King's College London
Exhibitions & Conferences
‘A brighter Hellas’: rediscovering Greece in the 19th century

Yannis Makriyannis

Illustration of the town of Missolonghi under siegeVarious sieges at the town of MissolonghiYannis Makriyannis (1797-1864) was born in the small mountain-village of Avoriti in central Greece. During the Greek War of Independence he rose to the rank of general, leading his men to victory in numerous battles against the Turks.

In the late 1830s he commissioned a series of paintings from the Greek painter Panayotis Zographos depicting episodes from the war. The images in this section are reproduced from a large published edition of the series, held in the Foyle Special Collections Library.

The image shown here depicts the various sieges at the town of Missolonghi. In the autumn of 1822 the Turkshad reached the town. Mavrocordato was able to resist their assault during the first siege in winter, forcing the Turks to retreat. During the second half of 1825 the town was again under attack, and in the spring of 1826, Ibrahim, the son of the Egyptian viceroy, joined the siege.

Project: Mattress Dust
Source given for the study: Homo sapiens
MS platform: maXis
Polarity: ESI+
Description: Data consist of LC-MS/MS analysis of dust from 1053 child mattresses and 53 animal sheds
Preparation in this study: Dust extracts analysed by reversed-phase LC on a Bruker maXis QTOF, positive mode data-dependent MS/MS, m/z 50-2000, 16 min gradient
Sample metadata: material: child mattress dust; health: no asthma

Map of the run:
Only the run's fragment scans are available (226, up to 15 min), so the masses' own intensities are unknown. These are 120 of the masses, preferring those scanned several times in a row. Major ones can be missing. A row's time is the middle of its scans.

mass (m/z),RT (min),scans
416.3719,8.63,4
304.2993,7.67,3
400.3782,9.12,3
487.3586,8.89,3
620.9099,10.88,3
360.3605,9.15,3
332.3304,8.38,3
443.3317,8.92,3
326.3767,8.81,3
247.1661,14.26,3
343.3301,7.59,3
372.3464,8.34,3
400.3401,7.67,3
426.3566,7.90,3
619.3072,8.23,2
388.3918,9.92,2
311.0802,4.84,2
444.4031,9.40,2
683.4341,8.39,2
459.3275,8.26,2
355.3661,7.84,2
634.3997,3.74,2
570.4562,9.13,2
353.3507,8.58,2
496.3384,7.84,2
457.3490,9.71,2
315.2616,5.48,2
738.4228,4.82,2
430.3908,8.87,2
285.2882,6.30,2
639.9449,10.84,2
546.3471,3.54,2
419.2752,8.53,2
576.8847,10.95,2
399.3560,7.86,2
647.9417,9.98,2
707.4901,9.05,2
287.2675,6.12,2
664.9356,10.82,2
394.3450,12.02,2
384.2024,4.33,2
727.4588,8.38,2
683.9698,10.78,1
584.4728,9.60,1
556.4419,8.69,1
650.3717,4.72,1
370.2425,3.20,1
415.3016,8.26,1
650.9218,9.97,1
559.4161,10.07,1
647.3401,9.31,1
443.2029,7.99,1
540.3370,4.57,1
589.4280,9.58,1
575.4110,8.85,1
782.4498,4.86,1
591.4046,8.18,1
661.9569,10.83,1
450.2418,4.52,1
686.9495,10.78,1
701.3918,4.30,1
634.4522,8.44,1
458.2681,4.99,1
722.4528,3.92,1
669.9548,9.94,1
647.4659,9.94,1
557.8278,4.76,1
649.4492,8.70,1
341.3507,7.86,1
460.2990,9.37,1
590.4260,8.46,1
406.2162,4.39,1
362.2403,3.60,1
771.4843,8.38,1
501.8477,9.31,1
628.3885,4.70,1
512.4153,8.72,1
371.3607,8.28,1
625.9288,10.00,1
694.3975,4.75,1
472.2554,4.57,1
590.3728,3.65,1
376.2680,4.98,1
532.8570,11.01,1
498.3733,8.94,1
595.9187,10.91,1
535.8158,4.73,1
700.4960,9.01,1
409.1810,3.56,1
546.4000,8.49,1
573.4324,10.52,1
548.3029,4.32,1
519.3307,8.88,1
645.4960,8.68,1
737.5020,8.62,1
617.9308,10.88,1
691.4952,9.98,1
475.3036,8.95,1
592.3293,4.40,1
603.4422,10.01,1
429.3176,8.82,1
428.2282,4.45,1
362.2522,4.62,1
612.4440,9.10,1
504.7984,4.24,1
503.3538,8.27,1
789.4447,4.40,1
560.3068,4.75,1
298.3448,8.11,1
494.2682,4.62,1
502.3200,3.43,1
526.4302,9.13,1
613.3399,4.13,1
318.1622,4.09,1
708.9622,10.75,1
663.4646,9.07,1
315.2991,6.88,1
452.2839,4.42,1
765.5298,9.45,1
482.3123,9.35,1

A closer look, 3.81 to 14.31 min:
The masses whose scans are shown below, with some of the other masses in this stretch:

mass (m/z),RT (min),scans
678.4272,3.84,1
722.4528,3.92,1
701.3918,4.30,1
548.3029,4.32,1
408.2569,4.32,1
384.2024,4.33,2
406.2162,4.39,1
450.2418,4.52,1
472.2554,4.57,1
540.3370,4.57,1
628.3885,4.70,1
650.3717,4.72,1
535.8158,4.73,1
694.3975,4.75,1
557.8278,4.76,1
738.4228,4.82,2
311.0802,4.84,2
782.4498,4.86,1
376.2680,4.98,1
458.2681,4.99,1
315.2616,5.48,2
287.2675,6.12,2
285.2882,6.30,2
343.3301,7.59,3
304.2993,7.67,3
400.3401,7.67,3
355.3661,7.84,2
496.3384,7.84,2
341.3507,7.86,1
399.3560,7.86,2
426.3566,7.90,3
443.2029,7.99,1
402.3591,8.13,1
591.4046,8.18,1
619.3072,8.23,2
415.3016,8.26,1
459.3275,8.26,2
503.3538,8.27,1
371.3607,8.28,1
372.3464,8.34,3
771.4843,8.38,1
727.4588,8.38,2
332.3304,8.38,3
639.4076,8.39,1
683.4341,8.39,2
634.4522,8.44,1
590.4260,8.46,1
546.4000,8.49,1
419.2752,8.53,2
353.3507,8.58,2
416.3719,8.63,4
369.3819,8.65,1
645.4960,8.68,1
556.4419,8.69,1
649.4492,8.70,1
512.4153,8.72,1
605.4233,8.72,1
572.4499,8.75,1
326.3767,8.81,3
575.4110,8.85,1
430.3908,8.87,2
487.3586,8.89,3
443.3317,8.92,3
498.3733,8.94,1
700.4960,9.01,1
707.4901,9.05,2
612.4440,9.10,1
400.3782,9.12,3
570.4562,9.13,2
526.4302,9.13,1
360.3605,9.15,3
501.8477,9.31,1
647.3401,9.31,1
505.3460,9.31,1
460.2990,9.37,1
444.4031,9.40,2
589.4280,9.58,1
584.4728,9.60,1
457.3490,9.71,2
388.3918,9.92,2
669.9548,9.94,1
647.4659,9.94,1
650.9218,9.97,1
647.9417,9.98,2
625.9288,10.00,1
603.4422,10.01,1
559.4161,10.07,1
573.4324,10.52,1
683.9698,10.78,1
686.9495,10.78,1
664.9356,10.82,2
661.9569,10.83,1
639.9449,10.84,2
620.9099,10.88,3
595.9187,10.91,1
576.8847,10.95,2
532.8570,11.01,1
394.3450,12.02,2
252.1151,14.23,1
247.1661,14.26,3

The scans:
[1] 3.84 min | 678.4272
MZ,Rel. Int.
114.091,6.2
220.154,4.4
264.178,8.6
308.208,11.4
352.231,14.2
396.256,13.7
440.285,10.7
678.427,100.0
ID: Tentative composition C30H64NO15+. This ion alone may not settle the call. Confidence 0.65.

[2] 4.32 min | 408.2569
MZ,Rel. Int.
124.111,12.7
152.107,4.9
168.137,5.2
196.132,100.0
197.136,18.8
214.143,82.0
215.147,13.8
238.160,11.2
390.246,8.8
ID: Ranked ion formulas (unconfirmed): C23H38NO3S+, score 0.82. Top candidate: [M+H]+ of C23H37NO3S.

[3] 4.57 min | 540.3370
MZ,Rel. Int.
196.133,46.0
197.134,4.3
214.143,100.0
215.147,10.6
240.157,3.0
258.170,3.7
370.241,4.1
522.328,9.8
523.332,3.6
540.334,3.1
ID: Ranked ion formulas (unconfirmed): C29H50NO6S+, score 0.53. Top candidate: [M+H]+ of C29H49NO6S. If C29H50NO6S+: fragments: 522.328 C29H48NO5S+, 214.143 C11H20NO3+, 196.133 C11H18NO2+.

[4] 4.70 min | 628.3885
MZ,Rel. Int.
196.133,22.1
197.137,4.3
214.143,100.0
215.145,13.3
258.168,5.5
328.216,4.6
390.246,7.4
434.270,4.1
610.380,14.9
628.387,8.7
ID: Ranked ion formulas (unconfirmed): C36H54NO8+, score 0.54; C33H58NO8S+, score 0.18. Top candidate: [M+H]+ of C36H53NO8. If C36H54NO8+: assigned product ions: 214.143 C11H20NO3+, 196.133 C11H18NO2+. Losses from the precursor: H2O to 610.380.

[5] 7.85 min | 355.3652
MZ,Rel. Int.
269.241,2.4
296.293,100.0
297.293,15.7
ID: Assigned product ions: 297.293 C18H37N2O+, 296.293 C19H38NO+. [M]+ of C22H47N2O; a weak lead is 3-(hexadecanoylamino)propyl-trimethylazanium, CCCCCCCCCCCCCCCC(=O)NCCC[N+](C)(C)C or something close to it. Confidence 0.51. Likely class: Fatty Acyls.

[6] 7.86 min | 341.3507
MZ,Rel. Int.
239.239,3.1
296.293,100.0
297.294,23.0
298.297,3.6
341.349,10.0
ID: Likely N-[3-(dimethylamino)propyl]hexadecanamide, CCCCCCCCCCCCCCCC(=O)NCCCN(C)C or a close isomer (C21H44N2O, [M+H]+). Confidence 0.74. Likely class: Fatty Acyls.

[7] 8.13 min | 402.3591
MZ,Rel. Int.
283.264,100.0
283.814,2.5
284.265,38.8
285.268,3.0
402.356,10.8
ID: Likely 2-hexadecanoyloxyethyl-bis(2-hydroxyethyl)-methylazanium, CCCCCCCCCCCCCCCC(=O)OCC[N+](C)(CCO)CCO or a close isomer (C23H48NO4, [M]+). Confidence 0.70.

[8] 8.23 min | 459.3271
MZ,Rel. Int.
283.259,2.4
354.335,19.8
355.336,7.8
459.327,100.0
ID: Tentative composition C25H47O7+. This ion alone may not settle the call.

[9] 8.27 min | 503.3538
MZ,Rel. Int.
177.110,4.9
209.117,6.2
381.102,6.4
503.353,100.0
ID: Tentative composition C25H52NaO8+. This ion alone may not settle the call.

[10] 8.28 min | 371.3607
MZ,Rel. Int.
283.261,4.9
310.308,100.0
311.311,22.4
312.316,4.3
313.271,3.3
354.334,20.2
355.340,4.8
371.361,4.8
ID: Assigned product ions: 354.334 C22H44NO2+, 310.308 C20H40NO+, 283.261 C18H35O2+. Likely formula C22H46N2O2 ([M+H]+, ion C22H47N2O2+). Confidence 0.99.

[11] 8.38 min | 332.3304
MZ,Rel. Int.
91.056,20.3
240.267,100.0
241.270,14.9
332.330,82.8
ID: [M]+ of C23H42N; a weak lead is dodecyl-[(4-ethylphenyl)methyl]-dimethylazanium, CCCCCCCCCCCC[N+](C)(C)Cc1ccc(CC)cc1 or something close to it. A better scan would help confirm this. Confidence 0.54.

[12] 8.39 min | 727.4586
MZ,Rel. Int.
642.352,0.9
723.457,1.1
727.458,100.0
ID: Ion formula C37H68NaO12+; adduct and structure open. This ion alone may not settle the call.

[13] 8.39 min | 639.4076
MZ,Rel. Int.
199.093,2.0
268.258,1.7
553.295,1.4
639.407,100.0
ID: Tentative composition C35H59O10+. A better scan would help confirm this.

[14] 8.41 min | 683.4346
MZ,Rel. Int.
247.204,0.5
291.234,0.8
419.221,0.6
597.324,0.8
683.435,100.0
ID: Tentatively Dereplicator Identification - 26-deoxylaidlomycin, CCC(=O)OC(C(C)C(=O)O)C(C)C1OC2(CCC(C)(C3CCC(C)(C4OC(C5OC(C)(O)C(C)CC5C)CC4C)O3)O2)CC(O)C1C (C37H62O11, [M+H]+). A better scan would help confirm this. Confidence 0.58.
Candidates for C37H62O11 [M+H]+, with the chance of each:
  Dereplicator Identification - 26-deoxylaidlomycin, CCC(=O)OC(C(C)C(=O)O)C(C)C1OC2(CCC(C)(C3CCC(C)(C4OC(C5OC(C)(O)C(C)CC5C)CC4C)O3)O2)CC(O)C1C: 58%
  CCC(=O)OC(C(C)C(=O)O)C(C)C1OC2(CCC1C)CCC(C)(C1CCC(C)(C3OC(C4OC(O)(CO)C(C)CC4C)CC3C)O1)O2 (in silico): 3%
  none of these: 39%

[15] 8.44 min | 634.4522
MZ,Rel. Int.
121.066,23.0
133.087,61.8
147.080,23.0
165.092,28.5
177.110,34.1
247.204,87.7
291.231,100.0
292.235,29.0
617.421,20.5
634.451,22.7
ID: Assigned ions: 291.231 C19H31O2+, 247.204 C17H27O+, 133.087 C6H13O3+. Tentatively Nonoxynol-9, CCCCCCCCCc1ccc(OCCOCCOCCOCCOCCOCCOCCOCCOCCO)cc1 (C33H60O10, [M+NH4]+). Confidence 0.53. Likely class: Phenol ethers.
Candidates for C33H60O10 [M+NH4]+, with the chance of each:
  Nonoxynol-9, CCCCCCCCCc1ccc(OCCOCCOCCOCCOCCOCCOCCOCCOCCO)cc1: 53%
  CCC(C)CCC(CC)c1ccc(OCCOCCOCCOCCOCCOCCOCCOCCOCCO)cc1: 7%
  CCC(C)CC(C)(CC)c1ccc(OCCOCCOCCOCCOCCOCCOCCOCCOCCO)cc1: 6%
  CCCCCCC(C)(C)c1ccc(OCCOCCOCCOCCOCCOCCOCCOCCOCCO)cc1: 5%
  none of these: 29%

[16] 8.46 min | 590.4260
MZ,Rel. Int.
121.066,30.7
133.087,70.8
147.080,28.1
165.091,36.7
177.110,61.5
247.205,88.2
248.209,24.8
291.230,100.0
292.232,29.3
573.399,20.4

In the face of defeat, the Ottoman Sultan had turned to Mehemet Ali, viceroy of Egypt, for help. The Egyptian leader had built up a powerful armed force, trained in the style of the most modern European military. In exchange for Crete, and control of the Morea for his son Ibrahim, Mehemet agreed to join forces with the Sultan.

In March 1825 the fortress of Navarino fell to Ibrahim’s forces, followed by Tripolitsa, Argos,and Calamata. In January 1826 Ibrahim provided reinforcements at Missolonghi where the Greeks resisted until April. Faced with starvation, they planned a mass exodus for the eve of Palm Sunday. As the inhabitants attempted their escape under the cover of darkness, the Turkish and Egyptian forces attacked. Only a minority managed to flee, while the remainder were captured or killed in the town.

A legend for the plate lists the parties involved in the sieges, identifying the Turkish and Egyptian forces and the town and Greek camp. In the legend Lord Byron is listed as among the brave philhellenes present during the first siege; however, the first siege took place before the poet had landed on Greek soil.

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